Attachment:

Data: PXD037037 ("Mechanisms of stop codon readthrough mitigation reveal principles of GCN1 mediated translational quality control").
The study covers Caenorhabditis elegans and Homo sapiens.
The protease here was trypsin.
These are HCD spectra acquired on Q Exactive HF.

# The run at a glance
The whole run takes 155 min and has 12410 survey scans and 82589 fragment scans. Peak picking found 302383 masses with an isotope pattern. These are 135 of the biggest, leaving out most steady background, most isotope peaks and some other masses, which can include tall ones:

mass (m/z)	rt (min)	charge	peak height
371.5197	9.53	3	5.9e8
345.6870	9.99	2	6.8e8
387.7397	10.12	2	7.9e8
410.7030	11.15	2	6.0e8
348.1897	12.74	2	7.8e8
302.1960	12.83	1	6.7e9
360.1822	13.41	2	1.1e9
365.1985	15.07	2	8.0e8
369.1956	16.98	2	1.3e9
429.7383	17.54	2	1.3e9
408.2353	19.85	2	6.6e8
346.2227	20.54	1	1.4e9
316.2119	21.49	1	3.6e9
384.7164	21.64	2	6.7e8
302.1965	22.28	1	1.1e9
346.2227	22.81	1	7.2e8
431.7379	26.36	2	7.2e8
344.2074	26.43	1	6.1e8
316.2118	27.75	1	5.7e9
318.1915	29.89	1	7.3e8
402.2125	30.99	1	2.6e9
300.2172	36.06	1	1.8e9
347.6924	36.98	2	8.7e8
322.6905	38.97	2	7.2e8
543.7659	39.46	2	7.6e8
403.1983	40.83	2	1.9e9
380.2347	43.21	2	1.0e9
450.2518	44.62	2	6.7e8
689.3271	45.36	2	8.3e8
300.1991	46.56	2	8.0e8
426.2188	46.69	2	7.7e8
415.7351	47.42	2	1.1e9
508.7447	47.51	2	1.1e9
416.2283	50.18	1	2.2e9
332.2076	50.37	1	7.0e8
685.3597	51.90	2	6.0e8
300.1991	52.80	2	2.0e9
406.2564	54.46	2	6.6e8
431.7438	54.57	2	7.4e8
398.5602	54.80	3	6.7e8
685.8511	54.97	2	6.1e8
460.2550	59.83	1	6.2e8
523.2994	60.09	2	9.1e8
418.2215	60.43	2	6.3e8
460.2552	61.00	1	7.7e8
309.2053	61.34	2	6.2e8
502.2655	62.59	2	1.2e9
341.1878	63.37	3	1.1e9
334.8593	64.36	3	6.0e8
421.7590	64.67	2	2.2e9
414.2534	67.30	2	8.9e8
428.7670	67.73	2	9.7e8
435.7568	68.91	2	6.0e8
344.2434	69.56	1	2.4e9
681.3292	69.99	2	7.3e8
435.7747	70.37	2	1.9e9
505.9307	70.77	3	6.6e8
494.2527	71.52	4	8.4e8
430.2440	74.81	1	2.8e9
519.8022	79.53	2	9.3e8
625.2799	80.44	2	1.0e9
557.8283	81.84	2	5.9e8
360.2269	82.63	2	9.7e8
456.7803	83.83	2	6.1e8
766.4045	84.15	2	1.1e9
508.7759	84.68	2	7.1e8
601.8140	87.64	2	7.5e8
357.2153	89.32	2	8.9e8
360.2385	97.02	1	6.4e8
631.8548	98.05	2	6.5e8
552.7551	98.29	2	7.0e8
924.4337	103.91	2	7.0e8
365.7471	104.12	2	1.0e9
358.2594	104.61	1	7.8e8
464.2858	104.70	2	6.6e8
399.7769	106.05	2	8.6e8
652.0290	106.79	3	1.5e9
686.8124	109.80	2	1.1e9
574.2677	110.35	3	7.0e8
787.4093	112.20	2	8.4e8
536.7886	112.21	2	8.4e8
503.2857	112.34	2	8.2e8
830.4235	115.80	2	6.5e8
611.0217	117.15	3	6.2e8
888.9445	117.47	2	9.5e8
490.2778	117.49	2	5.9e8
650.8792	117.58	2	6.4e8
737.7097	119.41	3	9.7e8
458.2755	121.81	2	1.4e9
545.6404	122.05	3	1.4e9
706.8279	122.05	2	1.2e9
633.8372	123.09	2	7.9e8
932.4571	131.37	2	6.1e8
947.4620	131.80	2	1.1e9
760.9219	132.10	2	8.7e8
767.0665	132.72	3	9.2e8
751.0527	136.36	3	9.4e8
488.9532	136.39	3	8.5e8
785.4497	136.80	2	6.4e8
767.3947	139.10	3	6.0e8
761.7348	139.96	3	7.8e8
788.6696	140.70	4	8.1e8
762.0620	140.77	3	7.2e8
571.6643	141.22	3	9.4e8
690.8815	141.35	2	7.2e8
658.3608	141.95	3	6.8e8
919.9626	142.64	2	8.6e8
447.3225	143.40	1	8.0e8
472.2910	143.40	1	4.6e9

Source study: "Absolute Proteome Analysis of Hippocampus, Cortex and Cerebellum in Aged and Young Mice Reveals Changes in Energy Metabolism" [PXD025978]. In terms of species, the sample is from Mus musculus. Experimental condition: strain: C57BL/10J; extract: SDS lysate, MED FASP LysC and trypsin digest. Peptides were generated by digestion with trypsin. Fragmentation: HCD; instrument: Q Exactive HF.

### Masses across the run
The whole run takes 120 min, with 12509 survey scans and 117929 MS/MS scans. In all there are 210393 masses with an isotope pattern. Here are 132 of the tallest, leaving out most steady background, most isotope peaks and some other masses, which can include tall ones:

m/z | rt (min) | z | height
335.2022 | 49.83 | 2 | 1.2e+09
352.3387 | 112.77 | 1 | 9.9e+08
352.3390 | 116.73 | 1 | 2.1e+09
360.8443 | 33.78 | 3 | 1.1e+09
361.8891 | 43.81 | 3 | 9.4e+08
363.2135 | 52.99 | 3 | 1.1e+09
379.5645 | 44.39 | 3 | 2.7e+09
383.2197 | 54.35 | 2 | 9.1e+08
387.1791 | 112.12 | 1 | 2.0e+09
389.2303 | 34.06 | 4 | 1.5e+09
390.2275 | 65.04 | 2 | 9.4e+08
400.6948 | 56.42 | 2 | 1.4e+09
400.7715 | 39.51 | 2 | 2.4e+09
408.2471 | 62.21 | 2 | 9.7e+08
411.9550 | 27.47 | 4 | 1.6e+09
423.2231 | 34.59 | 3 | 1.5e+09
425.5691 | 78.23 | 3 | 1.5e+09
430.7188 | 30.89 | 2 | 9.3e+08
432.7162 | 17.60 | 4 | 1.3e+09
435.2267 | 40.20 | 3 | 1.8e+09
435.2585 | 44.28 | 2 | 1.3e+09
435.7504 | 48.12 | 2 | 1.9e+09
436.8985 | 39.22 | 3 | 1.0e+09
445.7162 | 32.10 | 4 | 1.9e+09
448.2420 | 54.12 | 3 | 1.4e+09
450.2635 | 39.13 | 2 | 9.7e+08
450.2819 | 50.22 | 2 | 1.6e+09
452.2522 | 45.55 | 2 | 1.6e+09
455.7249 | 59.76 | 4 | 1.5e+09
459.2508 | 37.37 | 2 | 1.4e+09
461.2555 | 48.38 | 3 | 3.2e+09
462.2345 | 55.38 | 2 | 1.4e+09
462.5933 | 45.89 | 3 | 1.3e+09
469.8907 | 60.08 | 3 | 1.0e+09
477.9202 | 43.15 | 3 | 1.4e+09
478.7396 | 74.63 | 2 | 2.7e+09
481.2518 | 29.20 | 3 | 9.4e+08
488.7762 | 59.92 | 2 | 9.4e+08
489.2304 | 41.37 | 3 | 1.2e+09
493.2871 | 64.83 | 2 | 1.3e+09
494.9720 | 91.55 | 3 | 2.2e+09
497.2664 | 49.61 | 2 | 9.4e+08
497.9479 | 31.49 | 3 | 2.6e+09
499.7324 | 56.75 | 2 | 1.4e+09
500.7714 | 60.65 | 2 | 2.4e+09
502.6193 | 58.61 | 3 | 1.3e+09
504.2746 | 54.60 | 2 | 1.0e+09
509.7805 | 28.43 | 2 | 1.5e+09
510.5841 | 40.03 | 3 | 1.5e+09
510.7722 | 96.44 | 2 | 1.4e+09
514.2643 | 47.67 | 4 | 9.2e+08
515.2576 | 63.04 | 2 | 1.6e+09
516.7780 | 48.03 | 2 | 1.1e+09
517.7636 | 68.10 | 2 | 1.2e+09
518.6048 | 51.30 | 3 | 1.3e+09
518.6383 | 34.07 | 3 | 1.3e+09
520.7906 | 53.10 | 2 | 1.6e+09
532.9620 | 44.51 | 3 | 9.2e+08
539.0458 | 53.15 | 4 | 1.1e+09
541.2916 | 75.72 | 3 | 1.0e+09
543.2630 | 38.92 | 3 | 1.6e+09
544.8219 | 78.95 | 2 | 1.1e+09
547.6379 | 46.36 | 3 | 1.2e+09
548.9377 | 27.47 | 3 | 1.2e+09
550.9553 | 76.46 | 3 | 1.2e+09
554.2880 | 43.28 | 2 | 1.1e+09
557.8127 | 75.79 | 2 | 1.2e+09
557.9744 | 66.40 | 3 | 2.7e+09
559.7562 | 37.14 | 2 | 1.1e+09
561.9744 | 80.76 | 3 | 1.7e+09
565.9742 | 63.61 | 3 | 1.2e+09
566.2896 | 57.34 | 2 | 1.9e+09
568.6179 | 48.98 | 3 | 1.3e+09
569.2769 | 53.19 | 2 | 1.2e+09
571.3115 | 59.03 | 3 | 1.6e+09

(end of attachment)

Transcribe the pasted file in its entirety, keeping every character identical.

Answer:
Data: PXD037037 ("Mechanisms of stop codon readthrough mitigation reveal principles of GCN1 mediated translational quality control").
The study covers Caenorhabditis elegans and Homo sapiens.
The protease here was trypsin.
These are HCD spectra acquired on Q Exactive HF.

# The run at a glance
The whole run takes 155 min and has 12410 survey scans and 82589 fragment scans. Peak picking found 302383 masses with an isotope pattern. These are 135 of the biggest, leaving out most steady background, most isotope peaks and some other masses, which can include tall ones:

mass (m/z)	rt (min)	charge	peak height
371.5197	9.53	3	5.9e8
345.6870	9.99	2	6.8e8
387.7397	10.12	2	7.9e8
410.7030	11.15	2	6.0e8
348.1897	12.74	2	7.8e8
302.1960	12.83	1	6.7e9
360.1822	13.41	2	1.1e9
365.1985	15.07	2	8.0e8
369.1956	16.98	2	1.3e9
429.7383	17.54	2	1.3e9
408.2353	19.85	2	6.6e8
346.2227	20.54	1	1.4e9
316.2119	21.49	1	3.6e9
384.7164	21.64	2	6.7e8
302.1965	22.28	1	1.1e9
346.2227	22.81	1	7.2e8
431.7379	26.36	2	7.2e8
344.2074	26.43	1	6.1e8
316.2118	27.75	1	5.7e9
318.1915	29.89	1	7.3e8
402.2125	30.99	1	2.6e9
300.2172	36.06	1	1.8e9
347.6924	36.98	2	8.7e8
322.6905	38.97	2	7.2e8
543.7659	39.46	2	7.6e8
403.1983	40.83	2	1.9e9
380.2347	43.21	2	1.0e9
450.2518	44.62	2	6.7e8
689.3271	45.36	2	8.3e8
300.1991	46.56	2	8.0e8
426.2188	46.69	2	7.7e8
415.7351	47.42	2	1.1e9
508.7447	47.51	2	1.1e9
416.2283	50.18	1	2.2e9
332.2076	50.37	1	7.0e8
685.3597	51.90	2	6.0e8
300.1991	52.80	2	2.0e9
406.2564	54.46	2	6.6e8
431.7438	54.57	2	7.4e8
398.5602	54.80	3	6.7e8
685.8511	54.97	2	6.1e8
460.2550	59.83	1	6.2e8
523.2994	60.09	2	9.1e8
418.2215	60.43	2	6.3e8
460.2552	61.00	1	7.7e8
309.2053	61.34	2	6.2e8
502.2655	62.59	2	1.2e9
341.1878	63.37	3	1.1e9
334.8593	64.36	3	6.0e8
421.7590	64.67	2	2.2e9
414.2534	67.30	2	8.9e8
428.7670	67.73	2	9.7e8
435.7568	68.91	2	6.0e8
344.2434	69.56	1	2.4e9
681.3292	69.99	2	7.3e8
435.7747	70.37	2	1.9e9
505.9307	70.77	3	6.6e8
494.2527	71.52	4	8.4e8
430.2440	74.81	1	2.8e9
519.8022	79.53	2	9.3e8
625.2799	80.44	2	1.0e9
557.8283	81.84	2	5.9e8
360.2269	82.63	2	9.7e8
456.7803	83.83	2	6.1e8
766.4045	84.15	2	1.1e9
508.7759	84.68	2	7.1e8
601.8140	87.64	2	7.5e8
357.2153	89.32	2	8.9e8
360.2385	97.02	1	6.4e8
631.8548	98.05	2	6.5e8
552.7551	98.29	2	7.0e8
924.4337	103.91	2	7.0e8
365.7471	104.12	2	1.0e9
358.2594	104.61	1	7.8e8
464.2858	104.70	2	6.6e8
399.7769	106.05	2	8.6e8
652.0290	106.79	3	1.5e9
686.8124	109.80	2	1.1e9
574.2677	110.35	3	7.0e8
787.4093	112.20	2	8.4e8
536.7886	112.21	2	8.4e8
503.2857	112.34	2	8.2e8
830.4235	115.80	2	6.5e8
611.0217	117.15	3	6.2e8
888.9445	117.47	2	9.5e8
490.2778	117.49	2	5.9e8
650.8792	117.58	2	6.4e8
737.7097	119.41	3	9.7e8
458.2755	121.81	2	1.4e9
545.6404	122.05	3	1.4e9
706.8279	122.05	2	1.2e9
633.8372	123.09	2	7.9e8
932.4571	131.37	2	6.1e8
947.4620	131.80	2	1.1e9
760.9219	132.10	2	8.7e8
767.0665	132.72	3	9.2e8
751.0527	136.36	3	9.4e8
488.9532	136.39	3	8.5e8
785.4497	136.80	2	6.4e8
767.3947	139.10	3	6.0e8
761.7348	139.96	3	7.8e8
788.6696	140.70	4	8.1e8
762.0620	140.77	3	7.2e8
571.6643	141.22	3	9.4e8
690.8815	141.35	2	7.2e8
658.3608	141.95	3	6.8e8
919.9626	142.64	2	8.6e8
447.3225	143.40	1	8.0e8
472.2910	143.40	1	4.6e9

Source study: "Absolute Proteome Analysis of Hippocampus, Cortex and Cerebellum in Aged and Young Mice Reveals Changes in Energy Metabolism" [PXD025978]. In terms of species, the sample is from Mus musculus. Experimental condition: strain: C57BL/10J; extract: SDS lysate, MED FASP LysC and trypsin digest. Peptides were generated by digestion with trypsin. Fragmentation: HCD; instrument: Q Exactive HF.

### Masses across the run
The whole run takes 120 min, with 12509 survey scans and 117929 MS/MS scans. In all there are 210393 masses with an isotope pattern. Here are 132 of the tallest, leaving out most steady background, most isotope peaks and some other masses, which can include tall ones:

m/z | rt (min) | z | height
335.2022 | 49.83 | 2 | 1.2e+09
352.3387 | 112.77 | 1 | 9.9e+08
352.3390 | 116.73 | 1 | 2.1e+09
360.8443 | 33.78 | 3 | 1.1e+09
361.8891 | 43.81 | 3 | 9.4e+08
363.2135 | 52.99 | 3 | 1.1e+09
379.5645 | 44.39 | 3 | 2.7e+09
383.2197 | 54.35 | 2 | 9.1e+08
387.1791 | 112.12 | 1 | 2.0e+09
389.2303 | 34.06 | 4 | 1.5e+09
390.2275 | 65.04 | 2 | 9.4e+08
400.6948 | 56.42 | 2 | 1.4e+09
400.7715 | 39.51 | 2 | 2.4e+09
408.2471 | 62.21 | 2 | 9.7e+08
411.9550 | 27.47 | 4 | 1.6e+09
423.2231 | 34.59 | 3 | 1.5e+09
425.5691 | 78.23 | 3 | 1.5e+09
430.7188 | 30.89 | 2 | 9.3e+08
432.7162 | 17.60 | 4 | 1.3e+09
435.2267 | 40.20 | 3 | 1.8e+09
435.2585 | 44.28 | 2 | 1.3e+09
435.7504 | 48.12 | 2 | 1.9e+09
436.8985 | 39.22 | 3 | 1.0e+09
445.7162 | 32.10 | 4 | 1.9e+09
448.2420 | 54.12 | 3 | 1.4e+09
450.2635 | 39.13 | 2 | 9.7e+08
450.2819 | 50.22 | 2 | 1.6e+09
452.2522 | 45.55 | 2 | 1.6e+09
455.7249 | 59.76 | 4 | 1.5e+09
459.2508 | 37.37 | 2 | 1.4e+09
461.2555 | 48.38 | 3 | 3.2e+09
462.2345 | 55.38 | 2 | 1.4e+09
462.5933 | 45.89 | 3 | 1.3e+09
469.8907 | 60.08 | 3 | 1.0e+09
477.9202 | 43.15 | 3 | 1.4e+09
478.7396 | 74.63 | 2 | 2.7e+09
481.2518 | 29.20 | 3 | 9.4e+08
488.7762 | 59.92 | 2 | 9.4e+08
489.2304 | 41.37 | 3 | 1.2e+09
493.2871 | 64.83 | 2 | 1.3e+09
494.9720 | 91.55 | 3 | 2.2e+09
497.2664 | 49.61 | 2 | 9.4e+08
497.9479 | 31.49 | 3 | 2.6e+09
499.7324 | 56.75 | 2 | 1.4e+09
500.7714 | 60.65 | 2 | 2.4e+09
502.6193 | 58.61 | 3 | 1.3e+09
504.2746 | 54.60 | 2 | 1.0e+09
509.7805 | 28.43 | 2 | 1.5e+09
510.5841 | 40.03 | 3 | 1.5e+09
510.7722 | 96.44 | 2 | 1.4e+09
514.2643 | 47.67 | 4 | 9.2e+08
515.2576 | 63.04 | 2 | 1.6e+09
516.7780 | 48.03 | 2 | 1.1e+09
517.7636 | 68.10 | 2 | 1.2e+09
518.6048 | 51.30 | 3 | 1.3e+09
518.6383 | 34.07 | 3 | 1.3e+09
520.7906 | 53.10 | 2 | 1.6e+09
532.9620 | 44.51 | 3 | 9.2e+08
539.0458 | 53.15 | 4 | 1.1e+09
541.2916 | 75.72 | 3 | 1.0e+09
543.2630 | 38.92 | 3 | 1.6e+09
544.8219 | 78.95 | 2 | 1.1e+09
547.6379 | 46.36 | 3 | 1.2e+09
548.9377 | 27.47 | 3 | 1.2e+09
550.9553 | 76.46 | 3 | 1.2e+09
554.2880 | 43.28 | 2 | 1.1e+09
557.8127 | 75.79 | 2 | 1.2e+09
557.9744 | 66.40 | 3 | 2.7e+09
559.7562 | 37.14 | 2 | 1.1e+09
561.9744 | 80.76 | 3 | 1.7e+09
565.9742 | 63.61 | 3 | 1.2e+09
566.2896 | 57.34 | 2 | 1.9e+09
568.6179 | 48.98 | 3 | 1.3e+09
569.2769 | 53.19 | 2 | 1.2e+09
571.3115 | 59.03 | 3 | 1.6e+09